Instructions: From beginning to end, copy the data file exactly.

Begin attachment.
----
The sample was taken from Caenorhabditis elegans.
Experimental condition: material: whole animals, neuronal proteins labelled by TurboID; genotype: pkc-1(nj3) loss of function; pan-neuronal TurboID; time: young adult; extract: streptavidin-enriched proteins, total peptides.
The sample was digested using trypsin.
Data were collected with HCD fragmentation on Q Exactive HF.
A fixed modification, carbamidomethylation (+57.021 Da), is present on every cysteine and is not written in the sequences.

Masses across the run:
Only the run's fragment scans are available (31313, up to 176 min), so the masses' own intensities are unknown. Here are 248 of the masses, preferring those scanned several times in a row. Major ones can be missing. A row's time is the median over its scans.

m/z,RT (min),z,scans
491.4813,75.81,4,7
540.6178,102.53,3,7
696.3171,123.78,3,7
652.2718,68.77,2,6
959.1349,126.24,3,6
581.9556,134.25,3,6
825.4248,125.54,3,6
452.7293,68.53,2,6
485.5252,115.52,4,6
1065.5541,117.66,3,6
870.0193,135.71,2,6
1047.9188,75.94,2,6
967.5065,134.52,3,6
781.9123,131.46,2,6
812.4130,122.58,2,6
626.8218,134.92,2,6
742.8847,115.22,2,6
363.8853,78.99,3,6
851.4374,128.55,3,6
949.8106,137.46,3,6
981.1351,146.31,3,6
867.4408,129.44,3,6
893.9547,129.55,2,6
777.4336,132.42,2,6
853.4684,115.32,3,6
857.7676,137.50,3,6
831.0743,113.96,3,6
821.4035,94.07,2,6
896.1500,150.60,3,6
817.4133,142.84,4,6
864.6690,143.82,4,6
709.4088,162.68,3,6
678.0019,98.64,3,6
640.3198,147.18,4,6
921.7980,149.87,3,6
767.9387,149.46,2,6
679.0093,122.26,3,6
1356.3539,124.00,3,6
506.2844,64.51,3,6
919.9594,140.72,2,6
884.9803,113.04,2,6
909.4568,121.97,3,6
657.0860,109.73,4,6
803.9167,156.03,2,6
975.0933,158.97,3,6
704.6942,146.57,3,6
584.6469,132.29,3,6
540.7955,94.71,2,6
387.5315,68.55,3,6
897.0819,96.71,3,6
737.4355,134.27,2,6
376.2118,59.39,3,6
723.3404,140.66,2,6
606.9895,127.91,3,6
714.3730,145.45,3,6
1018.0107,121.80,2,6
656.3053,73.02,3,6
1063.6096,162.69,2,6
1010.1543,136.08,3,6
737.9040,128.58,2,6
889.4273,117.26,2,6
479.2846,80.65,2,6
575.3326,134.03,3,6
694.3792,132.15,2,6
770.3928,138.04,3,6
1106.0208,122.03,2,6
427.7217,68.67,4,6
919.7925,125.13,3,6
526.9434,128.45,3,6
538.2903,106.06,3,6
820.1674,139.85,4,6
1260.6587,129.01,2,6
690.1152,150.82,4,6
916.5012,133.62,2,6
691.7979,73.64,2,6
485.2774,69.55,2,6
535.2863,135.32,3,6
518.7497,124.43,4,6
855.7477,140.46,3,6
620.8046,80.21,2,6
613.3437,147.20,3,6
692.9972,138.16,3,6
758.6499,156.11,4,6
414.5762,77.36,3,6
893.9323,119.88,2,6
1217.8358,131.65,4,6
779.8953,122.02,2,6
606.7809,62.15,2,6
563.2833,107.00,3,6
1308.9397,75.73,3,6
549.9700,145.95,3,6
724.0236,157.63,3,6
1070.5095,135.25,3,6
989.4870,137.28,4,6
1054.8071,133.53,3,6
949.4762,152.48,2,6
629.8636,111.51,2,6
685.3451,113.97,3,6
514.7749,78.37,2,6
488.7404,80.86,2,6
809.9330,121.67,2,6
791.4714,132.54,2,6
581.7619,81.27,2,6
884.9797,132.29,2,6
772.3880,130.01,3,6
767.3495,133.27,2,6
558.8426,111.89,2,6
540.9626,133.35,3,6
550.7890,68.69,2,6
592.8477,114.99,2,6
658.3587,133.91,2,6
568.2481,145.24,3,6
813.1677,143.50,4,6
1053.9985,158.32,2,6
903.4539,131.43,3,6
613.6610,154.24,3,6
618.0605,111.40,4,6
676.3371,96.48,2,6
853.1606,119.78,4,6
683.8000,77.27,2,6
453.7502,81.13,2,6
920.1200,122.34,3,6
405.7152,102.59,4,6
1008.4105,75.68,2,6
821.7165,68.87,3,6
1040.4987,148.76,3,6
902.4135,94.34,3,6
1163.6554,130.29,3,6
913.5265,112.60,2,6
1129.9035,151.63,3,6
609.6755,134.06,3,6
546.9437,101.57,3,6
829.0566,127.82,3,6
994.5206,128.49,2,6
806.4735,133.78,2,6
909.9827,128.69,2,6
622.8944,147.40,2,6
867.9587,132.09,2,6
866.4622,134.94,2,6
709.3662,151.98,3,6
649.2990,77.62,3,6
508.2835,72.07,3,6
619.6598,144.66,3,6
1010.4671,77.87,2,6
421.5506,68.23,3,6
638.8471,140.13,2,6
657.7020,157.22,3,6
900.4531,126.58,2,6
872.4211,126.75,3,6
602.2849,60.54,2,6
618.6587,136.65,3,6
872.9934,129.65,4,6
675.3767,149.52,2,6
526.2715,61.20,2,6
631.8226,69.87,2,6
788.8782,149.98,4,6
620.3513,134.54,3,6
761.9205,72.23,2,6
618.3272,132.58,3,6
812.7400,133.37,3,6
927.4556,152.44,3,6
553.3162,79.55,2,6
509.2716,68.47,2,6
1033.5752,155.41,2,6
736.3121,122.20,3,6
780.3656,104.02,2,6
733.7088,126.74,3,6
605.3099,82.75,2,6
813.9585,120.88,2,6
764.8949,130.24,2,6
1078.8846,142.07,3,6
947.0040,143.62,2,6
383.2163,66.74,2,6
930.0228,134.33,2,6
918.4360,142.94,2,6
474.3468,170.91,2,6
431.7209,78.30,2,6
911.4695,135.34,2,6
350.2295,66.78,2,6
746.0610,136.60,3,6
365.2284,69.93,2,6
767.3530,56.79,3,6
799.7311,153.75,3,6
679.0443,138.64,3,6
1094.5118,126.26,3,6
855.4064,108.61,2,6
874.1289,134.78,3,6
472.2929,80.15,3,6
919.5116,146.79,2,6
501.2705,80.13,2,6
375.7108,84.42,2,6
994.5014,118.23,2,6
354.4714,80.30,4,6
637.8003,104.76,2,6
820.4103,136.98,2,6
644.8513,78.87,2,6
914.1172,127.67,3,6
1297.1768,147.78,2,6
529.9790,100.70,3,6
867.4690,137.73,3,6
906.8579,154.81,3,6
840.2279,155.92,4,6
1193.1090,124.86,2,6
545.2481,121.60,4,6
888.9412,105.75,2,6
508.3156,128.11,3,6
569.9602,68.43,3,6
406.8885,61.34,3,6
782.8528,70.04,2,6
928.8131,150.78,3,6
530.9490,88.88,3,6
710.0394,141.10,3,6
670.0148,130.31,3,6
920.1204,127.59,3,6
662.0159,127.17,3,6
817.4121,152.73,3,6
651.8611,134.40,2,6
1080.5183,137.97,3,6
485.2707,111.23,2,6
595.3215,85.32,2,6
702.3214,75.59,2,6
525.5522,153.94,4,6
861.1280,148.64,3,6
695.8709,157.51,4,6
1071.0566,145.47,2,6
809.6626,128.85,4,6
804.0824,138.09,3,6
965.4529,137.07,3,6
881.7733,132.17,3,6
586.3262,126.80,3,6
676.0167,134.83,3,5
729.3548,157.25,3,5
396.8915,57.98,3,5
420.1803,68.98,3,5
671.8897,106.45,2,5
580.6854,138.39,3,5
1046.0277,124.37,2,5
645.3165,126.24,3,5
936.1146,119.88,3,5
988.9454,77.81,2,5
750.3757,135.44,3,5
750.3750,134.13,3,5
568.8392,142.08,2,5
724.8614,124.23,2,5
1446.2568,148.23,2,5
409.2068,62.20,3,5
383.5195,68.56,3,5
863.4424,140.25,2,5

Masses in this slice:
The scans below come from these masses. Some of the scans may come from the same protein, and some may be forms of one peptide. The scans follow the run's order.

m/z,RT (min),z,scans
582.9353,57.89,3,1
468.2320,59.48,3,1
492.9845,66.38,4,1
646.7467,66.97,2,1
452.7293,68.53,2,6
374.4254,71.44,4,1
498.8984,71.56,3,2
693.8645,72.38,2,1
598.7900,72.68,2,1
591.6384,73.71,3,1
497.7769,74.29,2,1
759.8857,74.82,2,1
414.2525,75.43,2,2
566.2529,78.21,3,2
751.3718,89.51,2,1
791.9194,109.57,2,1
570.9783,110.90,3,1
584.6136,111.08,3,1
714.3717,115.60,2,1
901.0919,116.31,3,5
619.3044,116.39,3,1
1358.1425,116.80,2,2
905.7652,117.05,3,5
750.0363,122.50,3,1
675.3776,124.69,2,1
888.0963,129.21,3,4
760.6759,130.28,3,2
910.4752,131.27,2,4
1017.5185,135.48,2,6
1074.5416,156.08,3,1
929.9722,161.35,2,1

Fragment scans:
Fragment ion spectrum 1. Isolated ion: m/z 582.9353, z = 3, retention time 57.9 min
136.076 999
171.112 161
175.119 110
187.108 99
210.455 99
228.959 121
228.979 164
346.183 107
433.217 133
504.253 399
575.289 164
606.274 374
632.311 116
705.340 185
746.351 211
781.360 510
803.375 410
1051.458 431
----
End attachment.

The sample was taken from Caenorhabditis elegans.
Experimental condition: material: whole animals, neuronal proteins labelled by TurboID; genotype: pkc-1(nj3) loss of function; pan-neuronal TurboID; time: young adult; extract: streptavidin-enriched proteins, total peptides.
The sample was digested using trypsin.
Data were collected with HCD fragmentation on Q Exactive HF.
A fixed modification, carbamidomethylation (+57.021 Da), is present on every cysteine and is not written in the sequences.

Masses across the run:
Only the run's fragment scans are available (31313, up to 176 min), so the masses' own intensities are unknown. Here are 248 of the masses, preferring those scanned several times in a row. Major ones can be missing. A row's time is the median over its scans.

m/z,RT (min),z,scans
491.4813,75.81,4,7
540.6178,102.53,3,7
696.3171,123.78,3,7
652.2718,68.77,2,6
959.1349,126.24,3,6
581.9556,134.25,3,6
825.4248,125.54,3,6
452.7293,68.53,2,6
485.5252,115.52,4,6
1065.5541,117.66,3,6
870.0193,135.71,2,6
1047.9188,75.94,2,6
967.5065,134.52,3,6
781.9123,131.46,2,6
812.4130,122.58,2,6
626.8218,134.92,2,6
742.8847,115.22,2,6
363.8853,78.99,3,6
851.4374,128.55,3,6
949.8106,137.46,3,6
981.1351,146.31,3,6
867.4408,129.44,3,6
893.9547,129.55,2,6
777.4336,132.42,2,6
853.4684,115.32,3,6
857.7676,137.50,3,6
831.0743,113.96,3,6
821.4035,94.07,2,6
896.1500,150.60,3,6
817.4133,142.84,4,6
864.6690,143.82,4,6
709.4088,162.68,3,6
678.0019,98.64,3,6
640.3198,147.18,4,6
921.7980,149.87,3,6
767.9387,149.46,2,6
679.0093,122.26,3,6
1356.3539,124.00,3,6
506.2844,64.51,3,6
919.9594,140.72,2,6
884.9803,113.04,2,6
909.4568,121.97,3,6
657.0860,109.73,4,6
803.9167,156.03,2,6
975.0933,158.97,3,6
704.6942,146.57,3,6
584.6469,132.29,3,6
540.7955,94.71,2,6
387.5315,68.55,3,6
897.0819,96.71,3,6
737.4355,134.27,2,6
376.2118,59.39,3,6
723.3404,140.66,2,6
606.9895,127.91,3,6
714.3730,145.45,3,6
1018.0107,121.80,2,6
656.3053,73.02,3,6
1063.6096,162.69,2,6
1010.1543,136.08,3,6
737.9040,128.58,2,6
889.4273,117.26,2,6
479.2846,80.65,2,6
575.3326,134.03,3,6
694.3792,132.15,2,6
770.3928,138.04,3,6
1106.0208,122.03,2,6
427.7217,68.67,4,6
919.7925,125.13,3,6
526.9434,128.45,3,6
538.2903,106.06,3,6
820.1674,139.85,4,6
1260.6587,129.01,2,6
690.1152,150.82,4,6
916.5012,133.62,2,6
691.7979,73.64,2,6
485.2774,69.55,2,6
535.2863,135.32,3,6
518.7497,124.43,4,6
855.7477,140.46,3,6
620.8046,80.21,2,6
613.3437,147.20,3,6
692.9972,138.16,3,6
758.6499,156.11,4,6
414.5762,77.36,3,6
893.9323,119.88,2,6
1217.8358,131.65,4,6
779.8953,122.02,2,6
606.7809,62.15,2,6
563.2833,107.00,3,6
1308.9397,75.73,3,6
549.9700,145.95,3,6
724.0236,157.63,3,6
1070.5095,135.25,3,6
989.4870,137.28,4,6
1054.8071,133.53,3,6
949.4762,152.48,2,6
629.8636,111.51,2,6
685.3451,113.97,3,6
514.7749,78.37,2,6
488.7404,80.86,2,6
809.9330,121.67,2,6
791.4714,132.54,2,6
581.7619,81.27,2,6
884.9797,132.29,2,6
772.3880,130.01,3,6
767.3495,133.27,2,6
558.8426,111.89,2,6
540.9626,133.35,3,6
550.7890,68.69,2,6
592.8477,114.99,2,6
658.3587,133.91,2,6
568.2481,145.24,3,6
813.1677,143.50,4,6
1053.9985,158.32,2,6
903.4539,131.43,3,6
613.6610,154.24,3,6
618.0605,111.40,4,6
676.3371,96.48,2,6
853.1606,119.78,4,6
683.8000,77.27,2,6
453.7502,81.13,2,6
920.1200,122.34,3,6
405.7152,102.59,4,6
1008.4105,75.68,2,6
821.7165,68.87,3,6
1040.4987,148.76,3,6
902.4135,94.34,3,6
1163.6554,130.29,3,6
913.5265,112.60,2,6
1129.9035,151.63,3,6
609.6755,134.06,3,6
546.9437,101.57,3,6
829.0566,127.82,3,6
994.5206,128.49,2,6
806.4735,133.78,2,6
909.9827,128.69,2,6
622.8944,147.40,2,6
867.9587,132.09,2,6
866.4622,134.94,2,6
709.3662,151.98,3,6
649.2990,77.62,3,6
508.2835,72.07,3,6
619.6598,144.66,3,6
1010.4671,77.87,2,6
421.5506,68.23,3,6
638.8471,140.13,2,6
657.7020,157.22,3,6
900.4531,126.58,2,6
872.4211,126.75,3,6
602.2849,60.54,2,6
618.6587,136.65,3,6
872.9934,129.65,4,6
675.3767,149.52,2,6
526.2715,61.20,2,6
631.8226,69.87,2,6
788.8782,149.98,4,6
620.3513,134.54,3,6
761.9205,72.23,2,6
618.3272,132.58,3,6
812.7400,133.37,3,6
927.4556,152.44,3,6
553.3162,79.55,2,6
509.2716,68.47,2,6
1033.5752,155.41,2,6
736.3121,122.20,3,6
780.3656,104.02,2,6
733.7088,126.74,3,6
605.3099,82.75,2,6
813.9585,120.88,2,6
764.8949,130.24,2,6
1078.8846,142.07,3,6
947.0040,143.62,2,6
383.2163,66.74,2,6
930.0228,134.33,2,6
918.4360,142.94,2,6
474.3468,170.91,2,6
431.7209,78.30,2,6
911.4695,135.34,2,6
350.2295,66.78,2,6
746.0610,136.60,3,6
365.2284,69.93,2,6
767.3530,56.79,3,6
799.7311,153.75,3,6
679.0443,138.64,3,6
1094.5118,126.26,3,6
855.4064,108.61,2,6
874.1289,134.78,3,6
472.2929,80.15,3,6
919.5116,146.79,2,6
501.2705,80.13,2,6
375.7108,84.42,2,6
994.5014,118.23,2,6
354.4714,80.30,4,6
637.8003,104.76,2,6
820.4103,136.98,2,6
644.8513,78.87,2,6
914.1172,127.67,3,6
1297.1768,147.78,2,6
529.9790,100.70,3,6
867.4690,137.73,3,6
906.8579,154.81,3,6
840.2279,155.92,4,6
1193.1090,124.86,2,6
545.2481,121.60,4,6
888.9412,105.75,2,6
508.3156,128.11,3,6
569.9602,68.43,3,6
406.8885,61.34,3,6
782.8528,70.04,2,6
928.8131,150.78,3,6
530.9490,88.88,3,6
710.0394,141.10,3,6
670.0148,130.31,3,6
920.1204,127.59,3,6
662.0159,127.17,3,6
817.4121,152.73,3,6
651.8611,134.40,2,6
1080.5183,137.97,3,6
485.2707,111.23,2,6
595.3215,85.32,2,6
702.3214,75.59,2,6
525.5522,153.94,4,6
861.1280,148.64,3,6
695.8709,157.51,4,6
1071.0566,145.47,2,6
809.6626,128.85,4,6
804.0824,138.09,3,6
965.4529,137.07,3,6
881.7733,132.17,3,6
586.3262,126.80,3,6
676.0167,134.83,3,5
729.3548,157.25,3,5
396.8915,57.98,3,5
420.1803,68.98,3,5
671.8897,106.45,2,5
580.6854,138.39,3,5
1046.0277,124.37,2,5
645.3165,126.24,3,5
936.1146,119.88,3,5
988.9454,77.81,2,5
750.3757,135.44,3,5
750.3750,134.13,3,5
568.8392,142.08,2,5
724.8614,124.23,2,5
1446.2568,148.23,2,5
409.2068,62.20,3,5
383.5195,68.56,3,5
863.4424,140.25,2,5

Masses in this slice:
The scans below come from these masses. Some of the scans may come from the same protein, and some may be forms of one peptide. The scans follow the run's order.

m/z,RT (min),z,scans
582.9353,57.89,3,1
468.2320,59.48,3,1
492.9845,66.38,4,1
646.7467,66.97,2,1
452.7293,68.53,2,6
374.4254,71.44,4,1
498.8984,71.56,3,2
693.8645,72.38,2,1
598.7900,72.68,2,1
591.6384,73.71,3,1
497.7769,74.29,2,1
759.8857,74.82,2,1
414.2525,75.43,2,2
566.2529,78.21,3,2
751.3718,89.51,2,1
791.9194,109.57,2,1
570.9783,110.90,3,1
584.6136,111.08,3,1
714.3717,115.60,2,1
901.0919,116.31,3,5
619.3044,116.39,3,1
1358.1425,116.80,2,2
905.7652,117.05,3,5
750.0363,122.50,3,1
675.3776,124.69,2,1
888.0963,129.21,3,4
760.6759,130.28,3,2
910.4752,131.27,2,4
1017.5185,135.48,2,6
1074.5416,156.08,3,1
929.9722,161.35,2,1

Fragment scans:
Fragment ion spectrum 1. Isolated ion: m/z 582.9353, z = 3, retention time 57.9 min
136.076 999
171.112 161
175.119 110
187.108 99
210.455 99
228.959 121
228.979 164
346.183 107
433.217 133
504.253 399
575.289 164
606.274 374
632.311 116
705.340 185
746.351 211
781.360 510
803.375 410
1051.458 431